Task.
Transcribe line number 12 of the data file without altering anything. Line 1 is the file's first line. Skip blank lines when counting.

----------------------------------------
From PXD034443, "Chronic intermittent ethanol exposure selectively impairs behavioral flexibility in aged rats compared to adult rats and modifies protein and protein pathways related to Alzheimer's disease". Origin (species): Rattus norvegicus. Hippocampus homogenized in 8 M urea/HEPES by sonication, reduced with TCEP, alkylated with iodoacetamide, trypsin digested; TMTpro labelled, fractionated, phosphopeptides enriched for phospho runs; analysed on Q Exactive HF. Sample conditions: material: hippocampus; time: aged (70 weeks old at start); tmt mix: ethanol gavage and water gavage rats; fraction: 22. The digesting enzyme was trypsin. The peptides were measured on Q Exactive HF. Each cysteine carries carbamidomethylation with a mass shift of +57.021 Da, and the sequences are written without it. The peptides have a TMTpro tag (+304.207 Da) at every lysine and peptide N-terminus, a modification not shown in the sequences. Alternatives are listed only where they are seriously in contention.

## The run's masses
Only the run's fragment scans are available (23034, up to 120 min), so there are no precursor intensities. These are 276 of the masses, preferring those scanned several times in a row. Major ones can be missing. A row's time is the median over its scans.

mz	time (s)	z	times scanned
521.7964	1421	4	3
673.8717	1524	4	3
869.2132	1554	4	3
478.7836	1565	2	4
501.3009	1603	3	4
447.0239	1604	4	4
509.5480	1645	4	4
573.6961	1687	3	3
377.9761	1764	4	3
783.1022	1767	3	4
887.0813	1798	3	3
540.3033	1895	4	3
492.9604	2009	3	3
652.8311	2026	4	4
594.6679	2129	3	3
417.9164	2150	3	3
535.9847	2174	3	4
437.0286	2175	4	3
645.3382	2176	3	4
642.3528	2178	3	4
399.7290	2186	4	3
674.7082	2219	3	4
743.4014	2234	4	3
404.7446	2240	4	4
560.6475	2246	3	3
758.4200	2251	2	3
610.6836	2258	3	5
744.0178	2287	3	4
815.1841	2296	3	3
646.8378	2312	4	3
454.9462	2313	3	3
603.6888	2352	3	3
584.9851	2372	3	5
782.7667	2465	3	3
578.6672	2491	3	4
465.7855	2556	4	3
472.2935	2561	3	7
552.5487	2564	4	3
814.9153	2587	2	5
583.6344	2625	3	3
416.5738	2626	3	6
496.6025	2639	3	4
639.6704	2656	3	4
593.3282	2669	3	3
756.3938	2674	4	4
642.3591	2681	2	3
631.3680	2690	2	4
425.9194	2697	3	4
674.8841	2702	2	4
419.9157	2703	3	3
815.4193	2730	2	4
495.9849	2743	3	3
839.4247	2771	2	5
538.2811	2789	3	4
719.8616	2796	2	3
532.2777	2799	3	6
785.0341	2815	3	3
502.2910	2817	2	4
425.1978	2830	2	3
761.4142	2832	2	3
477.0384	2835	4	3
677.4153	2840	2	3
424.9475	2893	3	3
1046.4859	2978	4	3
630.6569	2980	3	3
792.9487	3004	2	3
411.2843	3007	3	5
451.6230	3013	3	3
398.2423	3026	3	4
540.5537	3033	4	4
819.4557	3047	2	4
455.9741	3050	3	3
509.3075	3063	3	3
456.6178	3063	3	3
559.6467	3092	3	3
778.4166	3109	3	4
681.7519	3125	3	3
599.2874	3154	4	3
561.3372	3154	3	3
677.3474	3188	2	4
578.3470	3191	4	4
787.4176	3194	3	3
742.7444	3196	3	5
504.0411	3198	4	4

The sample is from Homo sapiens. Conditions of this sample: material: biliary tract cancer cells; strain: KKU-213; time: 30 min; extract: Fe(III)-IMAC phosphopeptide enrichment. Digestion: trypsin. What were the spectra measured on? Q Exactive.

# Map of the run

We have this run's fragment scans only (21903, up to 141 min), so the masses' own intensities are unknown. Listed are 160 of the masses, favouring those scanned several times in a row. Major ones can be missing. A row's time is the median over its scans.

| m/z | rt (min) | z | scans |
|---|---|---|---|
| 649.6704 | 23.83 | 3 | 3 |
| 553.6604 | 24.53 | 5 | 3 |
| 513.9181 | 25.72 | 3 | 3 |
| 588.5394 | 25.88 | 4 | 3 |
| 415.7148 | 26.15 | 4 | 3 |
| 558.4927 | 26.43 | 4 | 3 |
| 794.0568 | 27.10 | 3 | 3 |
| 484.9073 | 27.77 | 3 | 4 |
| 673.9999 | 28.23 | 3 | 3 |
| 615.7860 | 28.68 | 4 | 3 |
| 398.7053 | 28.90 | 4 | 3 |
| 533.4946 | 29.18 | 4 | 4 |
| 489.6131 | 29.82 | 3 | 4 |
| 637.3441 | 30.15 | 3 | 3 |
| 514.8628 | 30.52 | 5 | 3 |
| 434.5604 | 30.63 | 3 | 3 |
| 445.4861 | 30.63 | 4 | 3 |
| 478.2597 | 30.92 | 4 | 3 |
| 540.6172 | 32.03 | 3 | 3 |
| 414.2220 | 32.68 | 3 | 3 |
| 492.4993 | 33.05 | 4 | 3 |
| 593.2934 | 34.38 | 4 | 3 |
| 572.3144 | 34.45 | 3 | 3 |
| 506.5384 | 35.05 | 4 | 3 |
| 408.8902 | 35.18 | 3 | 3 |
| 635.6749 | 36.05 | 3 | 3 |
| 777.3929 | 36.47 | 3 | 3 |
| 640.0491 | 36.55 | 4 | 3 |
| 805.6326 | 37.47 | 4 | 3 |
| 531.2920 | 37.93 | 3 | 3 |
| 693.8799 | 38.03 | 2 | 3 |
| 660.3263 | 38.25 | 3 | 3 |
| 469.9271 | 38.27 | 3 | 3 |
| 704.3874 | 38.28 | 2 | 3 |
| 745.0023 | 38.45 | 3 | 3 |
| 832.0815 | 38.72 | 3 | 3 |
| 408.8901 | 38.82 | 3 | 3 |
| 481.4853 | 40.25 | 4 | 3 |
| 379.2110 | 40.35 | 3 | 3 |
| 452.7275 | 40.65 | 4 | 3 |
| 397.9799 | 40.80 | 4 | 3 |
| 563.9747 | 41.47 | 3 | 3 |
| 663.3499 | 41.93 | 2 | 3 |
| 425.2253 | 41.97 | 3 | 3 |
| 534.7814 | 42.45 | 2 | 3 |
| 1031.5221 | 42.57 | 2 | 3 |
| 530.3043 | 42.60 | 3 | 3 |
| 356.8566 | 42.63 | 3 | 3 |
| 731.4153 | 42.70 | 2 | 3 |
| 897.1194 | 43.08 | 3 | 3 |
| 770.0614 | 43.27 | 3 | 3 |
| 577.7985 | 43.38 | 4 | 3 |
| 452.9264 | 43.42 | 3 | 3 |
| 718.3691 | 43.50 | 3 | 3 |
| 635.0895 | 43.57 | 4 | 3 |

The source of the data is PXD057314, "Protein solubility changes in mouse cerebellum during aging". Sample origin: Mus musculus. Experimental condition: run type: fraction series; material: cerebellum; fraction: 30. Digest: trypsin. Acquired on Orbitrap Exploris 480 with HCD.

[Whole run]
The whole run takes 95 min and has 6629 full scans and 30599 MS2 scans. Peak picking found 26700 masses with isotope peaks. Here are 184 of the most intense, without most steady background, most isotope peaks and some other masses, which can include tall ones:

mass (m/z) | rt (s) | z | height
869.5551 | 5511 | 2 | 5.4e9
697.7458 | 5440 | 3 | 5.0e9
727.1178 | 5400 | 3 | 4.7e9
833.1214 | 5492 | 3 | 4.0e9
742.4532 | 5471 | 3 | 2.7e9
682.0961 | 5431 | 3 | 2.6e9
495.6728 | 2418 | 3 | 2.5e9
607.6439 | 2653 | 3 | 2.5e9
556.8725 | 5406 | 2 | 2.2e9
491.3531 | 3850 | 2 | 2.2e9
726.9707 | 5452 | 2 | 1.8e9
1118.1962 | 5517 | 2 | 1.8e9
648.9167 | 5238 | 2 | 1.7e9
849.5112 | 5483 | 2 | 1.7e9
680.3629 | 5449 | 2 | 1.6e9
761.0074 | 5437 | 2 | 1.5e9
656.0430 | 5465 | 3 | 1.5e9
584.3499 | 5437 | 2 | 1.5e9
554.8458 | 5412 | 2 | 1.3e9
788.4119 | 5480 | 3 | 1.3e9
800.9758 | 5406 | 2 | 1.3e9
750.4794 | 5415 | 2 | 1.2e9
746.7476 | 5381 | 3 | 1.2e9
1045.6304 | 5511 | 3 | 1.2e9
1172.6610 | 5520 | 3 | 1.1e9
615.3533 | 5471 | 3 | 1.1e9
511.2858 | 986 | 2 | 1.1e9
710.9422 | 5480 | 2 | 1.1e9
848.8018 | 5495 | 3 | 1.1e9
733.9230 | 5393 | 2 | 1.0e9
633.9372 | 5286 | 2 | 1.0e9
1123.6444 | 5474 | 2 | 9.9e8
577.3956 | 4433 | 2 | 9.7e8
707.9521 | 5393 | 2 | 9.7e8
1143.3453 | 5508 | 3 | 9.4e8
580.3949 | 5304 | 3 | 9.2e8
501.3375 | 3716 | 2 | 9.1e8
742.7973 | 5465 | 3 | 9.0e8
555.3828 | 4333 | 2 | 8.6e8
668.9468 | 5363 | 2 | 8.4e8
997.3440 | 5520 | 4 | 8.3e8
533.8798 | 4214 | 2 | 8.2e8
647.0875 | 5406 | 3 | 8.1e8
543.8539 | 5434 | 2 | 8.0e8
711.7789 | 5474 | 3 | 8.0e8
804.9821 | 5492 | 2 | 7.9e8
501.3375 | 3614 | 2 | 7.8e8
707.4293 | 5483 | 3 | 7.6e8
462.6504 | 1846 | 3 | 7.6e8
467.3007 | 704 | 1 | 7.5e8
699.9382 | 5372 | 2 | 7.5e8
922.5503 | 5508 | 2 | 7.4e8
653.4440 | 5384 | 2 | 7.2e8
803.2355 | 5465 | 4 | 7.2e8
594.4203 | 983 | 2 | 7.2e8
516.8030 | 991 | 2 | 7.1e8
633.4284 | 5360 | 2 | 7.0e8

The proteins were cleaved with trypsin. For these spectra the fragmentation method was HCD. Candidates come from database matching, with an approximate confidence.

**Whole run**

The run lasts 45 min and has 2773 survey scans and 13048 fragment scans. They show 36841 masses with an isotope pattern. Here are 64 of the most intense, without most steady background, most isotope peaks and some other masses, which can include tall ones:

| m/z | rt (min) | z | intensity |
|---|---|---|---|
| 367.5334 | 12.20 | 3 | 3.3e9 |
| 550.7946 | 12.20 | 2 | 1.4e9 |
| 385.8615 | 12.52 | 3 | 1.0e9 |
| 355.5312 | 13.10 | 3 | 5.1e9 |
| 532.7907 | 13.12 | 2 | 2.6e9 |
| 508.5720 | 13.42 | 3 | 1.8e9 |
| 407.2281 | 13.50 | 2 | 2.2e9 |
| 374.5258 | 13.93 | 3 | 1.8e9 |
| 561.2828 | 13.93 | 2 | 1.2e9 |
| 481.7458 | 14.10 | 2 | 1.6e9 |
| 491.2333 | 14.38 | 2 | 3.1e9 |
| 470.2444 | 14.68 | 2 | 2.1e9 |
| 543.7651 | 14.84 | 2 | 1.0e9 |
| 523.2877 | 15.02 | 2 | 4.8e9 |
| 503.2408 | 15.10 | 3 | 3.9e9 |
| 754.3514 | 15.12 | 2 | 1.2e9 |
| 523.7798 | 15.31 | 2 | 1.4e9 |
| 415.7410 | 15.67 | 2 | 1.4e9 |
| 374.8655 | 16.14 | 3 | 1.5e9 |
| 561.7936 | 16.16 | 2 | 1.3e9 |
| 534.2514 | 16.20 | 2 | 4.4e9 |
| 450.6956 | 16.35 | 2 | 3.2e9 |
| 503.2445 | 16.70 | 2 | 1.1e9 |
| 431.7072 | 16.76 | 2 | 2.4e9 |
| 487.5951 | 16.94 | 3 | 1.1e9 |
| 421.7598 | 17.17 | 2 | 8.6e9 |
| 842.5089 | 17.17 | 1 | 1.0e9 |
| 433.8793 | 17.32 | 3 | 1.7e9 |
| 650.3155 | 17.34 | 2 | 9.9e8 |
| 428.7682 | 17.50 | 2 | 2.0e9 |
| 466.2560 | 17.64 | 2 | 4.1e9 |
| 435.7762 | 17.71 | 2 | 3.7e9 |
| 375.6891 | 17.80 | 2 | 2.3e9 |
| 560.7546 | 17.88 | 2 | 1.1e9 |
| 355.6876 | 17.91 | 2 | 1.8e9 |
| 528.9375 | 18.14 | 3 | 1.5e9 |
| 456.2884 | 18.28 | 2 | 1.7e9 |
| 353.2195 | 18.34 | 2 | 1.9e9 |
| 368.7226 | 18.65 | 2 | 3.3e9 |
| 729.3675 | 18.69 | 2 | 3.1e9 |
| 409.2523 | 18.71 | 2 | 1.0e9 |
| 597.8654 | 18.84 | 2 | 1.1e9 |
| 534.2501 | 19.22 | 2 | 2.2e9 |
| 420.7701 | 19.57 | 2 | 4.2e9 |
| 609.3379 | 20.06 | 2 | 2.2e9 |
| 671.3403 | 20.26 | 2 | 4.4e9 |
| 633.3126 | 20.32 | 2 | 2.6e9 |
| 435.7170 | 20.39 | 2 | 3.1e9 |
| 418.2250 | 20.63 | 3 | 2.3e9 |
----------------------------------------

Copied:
573.6961	1687	3	3